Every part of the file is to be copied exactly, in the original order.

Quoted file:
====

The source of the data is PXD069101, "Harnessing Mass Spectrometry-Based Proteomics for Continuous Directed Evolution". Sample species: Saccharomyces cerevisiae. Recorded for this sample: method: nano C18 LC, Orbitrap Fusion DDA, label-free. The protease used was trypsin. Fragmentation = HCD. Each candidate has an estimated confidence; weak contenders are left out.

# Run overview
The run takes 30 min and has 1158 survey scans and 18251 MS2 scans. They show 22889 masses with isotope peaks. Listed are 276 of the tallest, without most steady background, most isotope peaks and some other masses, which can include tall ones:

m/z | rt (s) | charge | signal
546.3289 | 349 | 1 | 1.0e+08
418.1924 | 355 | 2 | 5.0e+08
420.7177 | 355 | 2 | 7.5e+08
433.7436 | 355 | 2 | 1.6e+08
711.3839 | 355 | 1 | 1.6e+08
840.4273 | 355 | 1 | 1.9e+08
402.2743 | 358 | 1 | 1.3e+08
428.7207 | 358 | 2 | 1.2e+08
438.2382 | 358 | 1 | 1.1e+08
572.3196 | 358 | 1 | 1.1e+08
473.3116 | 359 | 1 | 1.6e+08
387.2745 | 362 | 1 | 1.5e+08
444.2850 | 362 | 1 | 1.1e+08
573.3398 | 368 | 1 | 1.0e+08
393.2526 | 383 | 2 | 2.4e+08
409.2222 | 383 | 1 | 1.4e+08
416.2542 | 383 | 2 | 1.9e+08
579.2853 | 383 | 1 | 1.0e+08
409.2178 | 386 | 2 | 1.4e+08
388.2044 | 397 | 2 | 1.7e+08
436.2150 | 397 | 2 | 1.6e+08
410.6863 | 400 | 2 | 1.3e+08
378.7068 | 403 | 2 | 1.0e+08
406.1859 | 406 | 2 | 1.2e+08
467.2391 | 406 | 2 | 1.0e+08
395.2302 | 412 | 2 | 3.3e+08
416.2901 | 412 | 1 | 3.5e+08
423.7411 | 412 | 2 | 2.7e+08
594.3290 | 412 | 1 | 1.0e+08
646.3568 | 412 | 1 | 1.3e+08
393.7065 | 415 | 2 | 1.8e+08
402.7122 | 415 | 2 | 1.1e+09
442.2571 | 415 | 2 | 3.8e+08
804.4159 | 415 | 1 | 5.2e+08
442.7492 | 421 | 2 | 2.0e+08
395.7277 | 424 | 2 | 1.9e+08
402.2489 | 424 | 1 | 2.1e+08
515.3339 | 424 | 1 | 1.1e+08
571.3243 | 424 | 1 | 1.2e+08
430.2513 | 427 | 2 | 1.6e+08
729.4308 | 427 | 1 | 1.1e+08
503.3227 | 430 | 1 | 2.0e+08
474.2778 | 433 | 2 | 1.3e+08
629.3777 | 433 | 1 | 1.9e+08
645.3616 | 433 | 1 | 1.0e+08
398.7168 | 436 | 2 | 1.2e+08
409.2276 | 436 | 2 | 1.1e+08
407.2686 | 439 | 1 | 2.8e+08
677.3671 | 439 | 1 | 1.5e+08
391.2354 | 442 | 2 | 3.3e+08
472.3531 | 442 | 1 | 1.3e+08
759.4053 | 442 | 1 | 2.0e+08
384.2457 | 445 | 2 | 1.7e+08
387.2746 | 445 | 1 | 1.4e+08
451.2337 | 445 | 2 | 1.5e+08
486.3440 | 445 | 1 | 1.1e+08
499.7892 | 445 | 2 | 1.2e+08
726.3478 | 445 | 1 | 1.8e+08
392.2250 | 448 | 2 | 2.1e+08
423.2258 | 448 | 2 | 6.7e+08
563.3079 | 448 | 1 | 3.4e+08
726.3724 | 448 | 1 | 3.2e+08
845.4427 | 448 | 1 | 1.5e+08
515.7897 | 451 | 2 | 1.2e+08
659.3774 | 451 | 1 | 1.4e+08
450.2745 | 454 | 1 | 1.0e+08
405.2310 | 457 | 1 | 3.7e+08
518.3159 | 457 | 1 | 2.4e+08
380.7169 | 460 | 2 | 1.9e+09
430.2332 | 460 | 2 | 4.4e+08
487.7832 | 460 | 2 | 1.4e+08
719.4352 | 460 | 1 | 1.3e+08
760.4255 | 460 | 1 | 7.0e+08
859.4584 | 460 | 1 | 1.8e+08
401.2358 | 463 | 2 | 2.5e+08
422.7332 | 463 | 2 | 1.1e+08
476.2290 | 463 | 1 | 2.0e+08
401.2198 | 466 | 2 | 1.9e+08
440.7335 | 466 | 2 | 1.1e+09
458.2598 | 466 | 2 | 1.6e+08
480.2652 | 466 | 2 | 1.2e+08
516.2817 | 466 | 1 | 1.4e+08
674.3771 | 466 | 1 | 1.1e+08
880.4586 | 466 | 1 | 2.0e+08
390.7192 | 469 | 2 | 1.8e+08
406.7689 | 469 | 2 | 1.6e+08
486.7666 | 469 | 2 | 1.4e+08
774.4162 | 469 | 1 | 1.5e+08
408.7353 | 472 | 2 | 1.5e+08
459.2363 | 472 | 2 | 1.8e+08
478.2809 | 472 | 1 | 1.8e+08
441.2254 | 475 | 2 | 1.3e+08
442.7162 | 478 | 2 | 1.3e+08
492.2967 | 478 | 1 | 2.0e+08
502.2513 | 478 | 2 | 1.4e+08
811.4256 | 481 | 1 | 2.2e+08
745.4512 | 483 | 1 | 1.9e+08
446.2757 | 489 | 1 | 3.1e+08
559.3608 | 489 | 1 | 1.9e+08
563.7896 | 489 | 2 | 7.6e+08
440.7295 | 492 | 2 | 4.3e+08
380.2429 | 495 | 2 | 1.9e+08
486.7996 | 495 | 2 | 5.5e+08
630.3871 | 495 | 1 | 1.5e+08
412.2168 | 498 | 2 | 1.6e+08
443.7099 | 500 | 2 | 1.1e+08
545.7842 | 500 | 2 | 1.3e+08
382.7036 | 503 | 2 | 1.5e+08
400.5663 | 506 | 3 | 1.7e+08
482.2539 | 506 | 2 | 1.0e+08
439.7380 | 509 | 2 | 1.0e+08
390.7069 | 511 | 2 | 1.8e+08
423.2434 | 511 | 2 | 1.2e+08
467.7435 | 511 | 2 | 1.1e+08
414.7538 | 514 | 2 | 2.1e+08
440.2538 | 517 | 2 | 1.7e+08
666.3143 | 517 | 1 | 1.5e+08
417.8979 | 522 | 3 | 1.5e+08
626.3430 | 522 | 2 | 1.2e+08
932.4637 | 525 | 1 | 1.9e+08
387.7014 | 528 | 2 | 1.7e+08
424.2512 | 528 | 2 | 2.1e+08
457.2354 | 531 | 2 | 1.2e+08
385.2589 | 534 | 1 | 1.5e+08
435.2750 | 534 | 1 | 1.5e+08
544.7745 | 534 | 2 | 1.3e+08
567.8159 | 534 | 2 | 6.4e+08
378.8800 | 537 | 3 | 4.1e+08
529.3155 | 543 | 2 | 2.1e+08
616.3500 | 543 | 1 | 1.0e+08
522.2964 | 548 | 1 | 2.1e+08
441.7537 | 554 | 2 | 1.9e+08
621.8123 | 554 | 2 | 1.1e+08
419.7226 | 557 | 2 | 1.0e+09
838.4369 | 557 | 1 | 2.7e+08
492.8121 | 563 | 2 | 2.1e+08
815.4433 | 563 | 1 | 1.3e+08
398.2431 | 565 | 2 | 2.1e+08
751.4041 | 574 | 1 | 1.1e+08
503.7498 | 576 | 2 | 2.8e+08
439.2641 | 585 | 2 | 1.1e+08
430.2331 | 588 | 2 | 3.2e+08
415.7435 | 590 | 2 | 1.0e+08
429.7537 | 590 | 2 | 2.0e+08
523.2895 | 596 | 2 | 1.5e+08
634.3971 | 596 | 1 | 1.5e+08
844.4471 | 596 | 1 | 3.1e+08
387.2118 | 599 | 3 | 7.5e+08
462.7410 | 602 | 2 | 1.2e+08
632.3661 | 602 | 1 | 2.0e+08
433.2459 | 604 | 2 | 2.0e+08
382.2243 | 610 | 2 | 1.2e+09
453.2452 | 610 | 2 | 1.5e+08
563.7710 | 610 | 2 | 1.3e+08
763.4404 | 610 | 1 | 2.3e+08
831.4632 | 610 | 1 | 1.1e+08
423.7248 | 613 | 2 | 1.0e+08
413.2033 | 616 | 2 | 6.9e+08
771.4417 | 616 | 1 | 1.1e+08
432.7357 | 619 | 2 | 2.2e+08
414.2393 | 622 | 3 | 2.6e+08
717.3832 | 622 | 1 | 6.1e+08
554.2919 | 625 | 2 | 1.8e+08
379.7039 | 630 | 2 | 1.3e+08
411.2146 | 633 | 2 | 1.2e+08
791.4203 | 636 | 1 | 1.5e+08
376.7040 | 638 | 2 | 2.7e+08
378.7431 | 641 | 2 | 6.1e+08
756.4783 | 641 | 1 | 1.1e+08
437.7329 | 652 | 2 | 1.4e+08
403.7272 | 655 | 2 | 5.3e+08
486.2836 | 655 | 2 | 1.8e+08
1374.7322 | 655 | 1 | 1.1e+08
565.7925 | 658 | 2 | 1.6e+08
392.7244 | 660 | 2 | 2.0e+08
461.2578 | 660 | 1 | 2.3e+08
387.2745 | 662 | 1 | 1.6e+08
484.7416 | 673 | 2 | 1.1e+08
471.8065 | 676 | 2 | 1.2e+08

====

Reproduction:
The source of the data is PXD069101, "Harnessing Mass Spectrometry-Based Proteomics for Continuous Directed Evolution". Sample species: Saccharomyces cerevisiae. Recorded for this sample: method: nano C18 LC, Orbitrap Fusion DDA, label-free. The protease used was trypsin. Fragmentation = HCD. Each candidate has an estimated confidence; weak contenders are left out.

# Run overview
The run takes 30 min and has 1158 survey scans and 18251 MS2 scans. They show 22889 masses with isotope peaks. Listed are 276 of the tallest, without most steady background, most isotope peaks and some other masses, which can include tall ones:

m/z | rt (s) | charge | signal
546.3289 | 349 | 1 | 1.0e+08
418.1924 | 355 | 2 | 5.0e+08
420.7177 | 355 | 2 | 7.5e+08
433.7436 | 355 | 2 | 1.6e+08
711.3839 | 355 | 1 | 1.6e+08
840.4273 | 355 | 1 | 1.9e+08
402.2743 | 358 | 1 | 1.3e+08
428.7207 | 358 | 2 | 1.2e+08
438.2382 | 358 | 1 | 1.1e+08
572.3196 | 358 | 1 | 1.1e+08
473.3116 | 359 | 1 | 1.6e+08
387.2745 | 362 | 1 | 1.5e+08
444.2850 | 362 | 1 | 1.1e+08
573.3398 | 368 | 1 | 1.0e+08
393.2526 | 383 | 2 | 2.4e+08
409.2222 | 383 | 1 | 1.4e+08
416.2542 | 383 | 2 | 1.9e+08
579.2853 | 383 | 1 | 1.0e+08
409.2178 | 386 | 2 | 1.4e+08
388.2044 | 397 | 2 | 1.7e+08
436.2150 | 397 | 2 | 1.6e+08
410.6863 | 400 | 2 | 1.3e+08
378.7068 | 403 | 2 | 1.0e+08
406.1859 | 406 | 2 | 1.2e+08
467.2391 | 406 | 2 | 1.0e+08
395.2302 | 412 | 2 | 3.3e+08
416.2901 | 412 | 1 | 3.5e+08
423.7411 | 412 | 2 | 2.7e+08
594.3290 | 412 | 1 | 1.0e+08
646.3568 | 412 | 1 | 1.3e+08
393.7065 | 415 | 2 | 1.8e+08
402.7122 | 415 | 2 | 1.1e+09
442.2571 | 415 | 2 | 3.8e+08
804.4159 | 415 | 1 | 5.2e+08
442.7492 | 421 | 2 | 2.0e+08
395.7277 | 424 | 2 | 1.9e+08
402.2489 | 424 | 1 | 2.1e+08
515.3339 | 424 | 1 | 1.1e+08
571.3243 | 424 | 1 | 1.2e+08
430.2513 | 427 | 2 | 1.6e+08
729.4308 | 427 | 1 | 1.1e+08
503.3227 | 430 | 1 | 2.0e+08
474.2778 | 433 | 2 | 1.3e+08
629.3777 | 433 | 1 | 1.9e+08
645.3616 | 433 | 1 | 1.0e+08
398.7168 | 436 | 2 | 1.2e+08
409.2276 | 436 | 2 | 1.1e+08
407.2686 | 439 | 1 | 2.8e+08
677.3671 | 439 | 1 | 1.5e+08
391.2354 | 442 | 2 | 3.3e+08
472.3531 | 442 | 1 | 1.3e+08
759.4053 | 442 | 1 | 2.0e+08
384.2457 | 445 | 2 | 1.7e+08
387.2746 | 445 | 1 | 1.4e+08
451.2337 | 445 | 2 | 1.5e+08
486.3440 | 445 | 1 | 1.1e+08
499.7892 | 445 | 2 | 1.2e+08
726.3478 | 445 | 1 | 1.8e+08
392.2250 | 448 | 2 | 2.1e+08
423.2258 | 448 | 2 | 6.7e+08
563.3079 | 448 | 1 | 3.4e+08
726.3724 | 448 | 1 | 3.2e+08
845.4427 | 448 | 1 | 1.5e+08
515.7897 | 451 | 2 | 1.2e+08
659.3774 | 451 | 1 | 1.4e+08
450.2745 | 454 | 1 | 1.0e+08
405.2310 | 457 | 1 | 3.7e+08
518.3159 | 457 | 1 | 2.4e+08
380.7169 | 460 | 2 | 1.9e+09
430.2332 | 460 | 2 | 4.4e+08
487.7832 | 460 | 2 | 1.4e+08
719.4352 | 460 | 1 | 1.3e+08
760.4255 | 460 | 1 | 7.0e+08
859.4584 | 460 | 1 | 1.8e+08
401.2358 | 463 | 2 | 2.5e+08
422.7332 | 463 | 2 | 1.1e+08
476.2290 | 463 | 1 | 2.0e+08
401.2198 | 466 | 2 | 1.9e+08
440.7335 | 466 | 2 | 1.1e+09
458.2598 | 466 | 2 | 1.6e+08
480.2652 | 466 | 2 | 1.2e+08
516.2817 | 466 | 1 | 1.4e+08
674.3771 | 466 | 1 | 1.1e+08
880.4586 | 466 | 1 | 2.0e+08
390.7192 | 469 | 2 | 1.8e+08
406.7689 | 469 | 2 | 1.6e+08
486.7666 | 469 | 2 | 1.4e+08
774.4162 | 469 | 1 | 1.5e+08
408.7353 | 472 | 2 | 1.5e+08
459.2363 | 472 | 2 | 1.8e+08
478.2809 | 472 | 1 | 1.8e+08
441.2254 | 475 | 2 | 1.3e+08
442.7162 | 478 | 2 | 1.3e+08
492.2967 | 478 | 1 | 2.0e+08
502.2513 | 478 | 2 | 1.4e+08
811.4256 | 481 | 1 | 2.2e+08
745.4512 | 483 | 1 | 1.9e+08
446.2757 | 489 | 1 | 3.1e+08
559.3608 | 489 | 1 | 1.9e+08
563.7896 | 489 | 2 | 7.6e+08
440.7295 | 492 | 2 | 4.3e+08
380.2429 | 495 | 2 | 1.9e+08
486.7996 | 495 | 2 | 5.5e+08
630.3871 | 495 | 1 | 1.5e+08
412.2168 | 498 | 2 | 1.6e+08
443.7099 | 500 | 2 | 1.1e+08
545.7842 | 500 | 2 | 1.3e+08
382.7036 | 503 | 2 | 1.5e+08
400.5663 | 506 | 3 | 1.7e+08
482.2539 | 506 | 2 | 1.0e+08
439.7380 | 509 | 2 | 1.0e+08
390.7069 | 511 | 2 | 1.8e+08
423.2434 | 511 | 2 | 1.2e+08
467.7435 | 511 | 2 | 1.1e+08
414.7538 | 514 | 2 | 2.1e+08
440.2538 | 517 | 2 | 1.7e+08
666.3143 | 517 | 1 | 1.5e+08
417.8979 | 522 | 3 | 1.5e+08
626.3430 | 522 | 2 | 1.2e+08
932.4637 | 525 | 1 | 1.9e+08
387.7014 | 528 | 2 | 1.7e+08
424.2512 | 528 | 2 | 2.1e+08
457.2354 | 531 | 2 | 1.2e+08
385.2589 | 534 | 1 | 1.5e+08
435.2750 | 534 | 1 | 1.5e+08
544.7745 | 534 | 2 | 1.3e+08
567.8159 | 534 | 2 | 6.4e+08
378.8800 | 537 | 3 | 4.1e+08
529.3155 | 543 | 2 | 2.1e+08
616.3500 | 543 | 1 | 1.0e+08
522.2964 | 548 | 1 | 2.1e+08
441.7537 | 554 | 2 | 1.9e+08
621.8123 | 554 | 2 | 1.1e+08
419.7226 | 557 | 2 | 1.0e+09
838.4369 | 557 | 1 | 2.7e+08
492.8121 | 563 | 2 | 2.1e+08
815.4433 | 563 | 1 | 1.3e+08
398.2431 | 565 | 2 | 2.1e+08
751.4041 | 574 | 1 | 1.1e+08
503.7498 | 576 | 2 | 2.8e+08
439.2641 | 585 | 2 | 1.1e+08
430.2331 | 588 | 2 | 3.2e+08
415.7435 | 590 | 2 | 1.0e+08
429.7537 | 590 | 2 | 2.0e+08
523.2895 | 596 | 2 | 1.5e+08
634.3971 | 596 | 1 | 1.5e+08
844.4471 | 596 | 1 | 3.1e+08
387.2118 | 599 | 3 | 7.5e+08
462.7410 | 602 | 2 | 1.2e+08
632.3661 | 602 | 1 | 2.0e+08
433.2459 | 604 | 2 | 2.0e+08
382.2243 | 610 | 2 | 1.2e+09
453.2452 | 610 | 2 | 1.5e+08
563.7710 | 610 | 2 | 1.3e+08
763.4404 | 610 | 1 | 2.3e+08
831.4632 | 610 | 1 | 1.1e+08
423.7248 | 613 | 2 | 1.0e+08
413.2033 | 616 | 2 | 6.9e+08
771.4417 | 616 | 1 | 1.1e+08
432.7357 | 619 | 2 | 2.2e+08
414.2393 | 622 | 3 | 2.6e+08
717.3832 | 622 | 1 | 6.1e+08
554.2919 | 625 | 2 | 1.8e+08
379.7039 | 630 | 2 | 1.3e+08
411.2146 | 633 | 2 | 1.2e+08
791.4203 | 636 | 1 | 1.5e+08
376.7040 | 638 | 2 | 2.7e+08
378.7431 | 641 | 2 | 6.1e+08
756.4783 | 641 | 1 | 1.1e+08
437.7329 | 652 | 2 | 1.4e+08
403.7272 | 655 | 2 | 5.3e+08
486.2836 | 655 | 2 | 1.8e+08
1374.7322 | 655 | 1 | 1.1e+08
565.7925 | 658 | 2 | 1.6e+08
392.7244 | 660 | 2 | 2.0e+08
461.2578 | 660 | 1 | 2.3e+08
387.2745 | 662 | 1 | 1.6e+08
484.7416 | 673 | 2 | 1.1e+08
471.8065 | 676 | 2 | 1.2e+08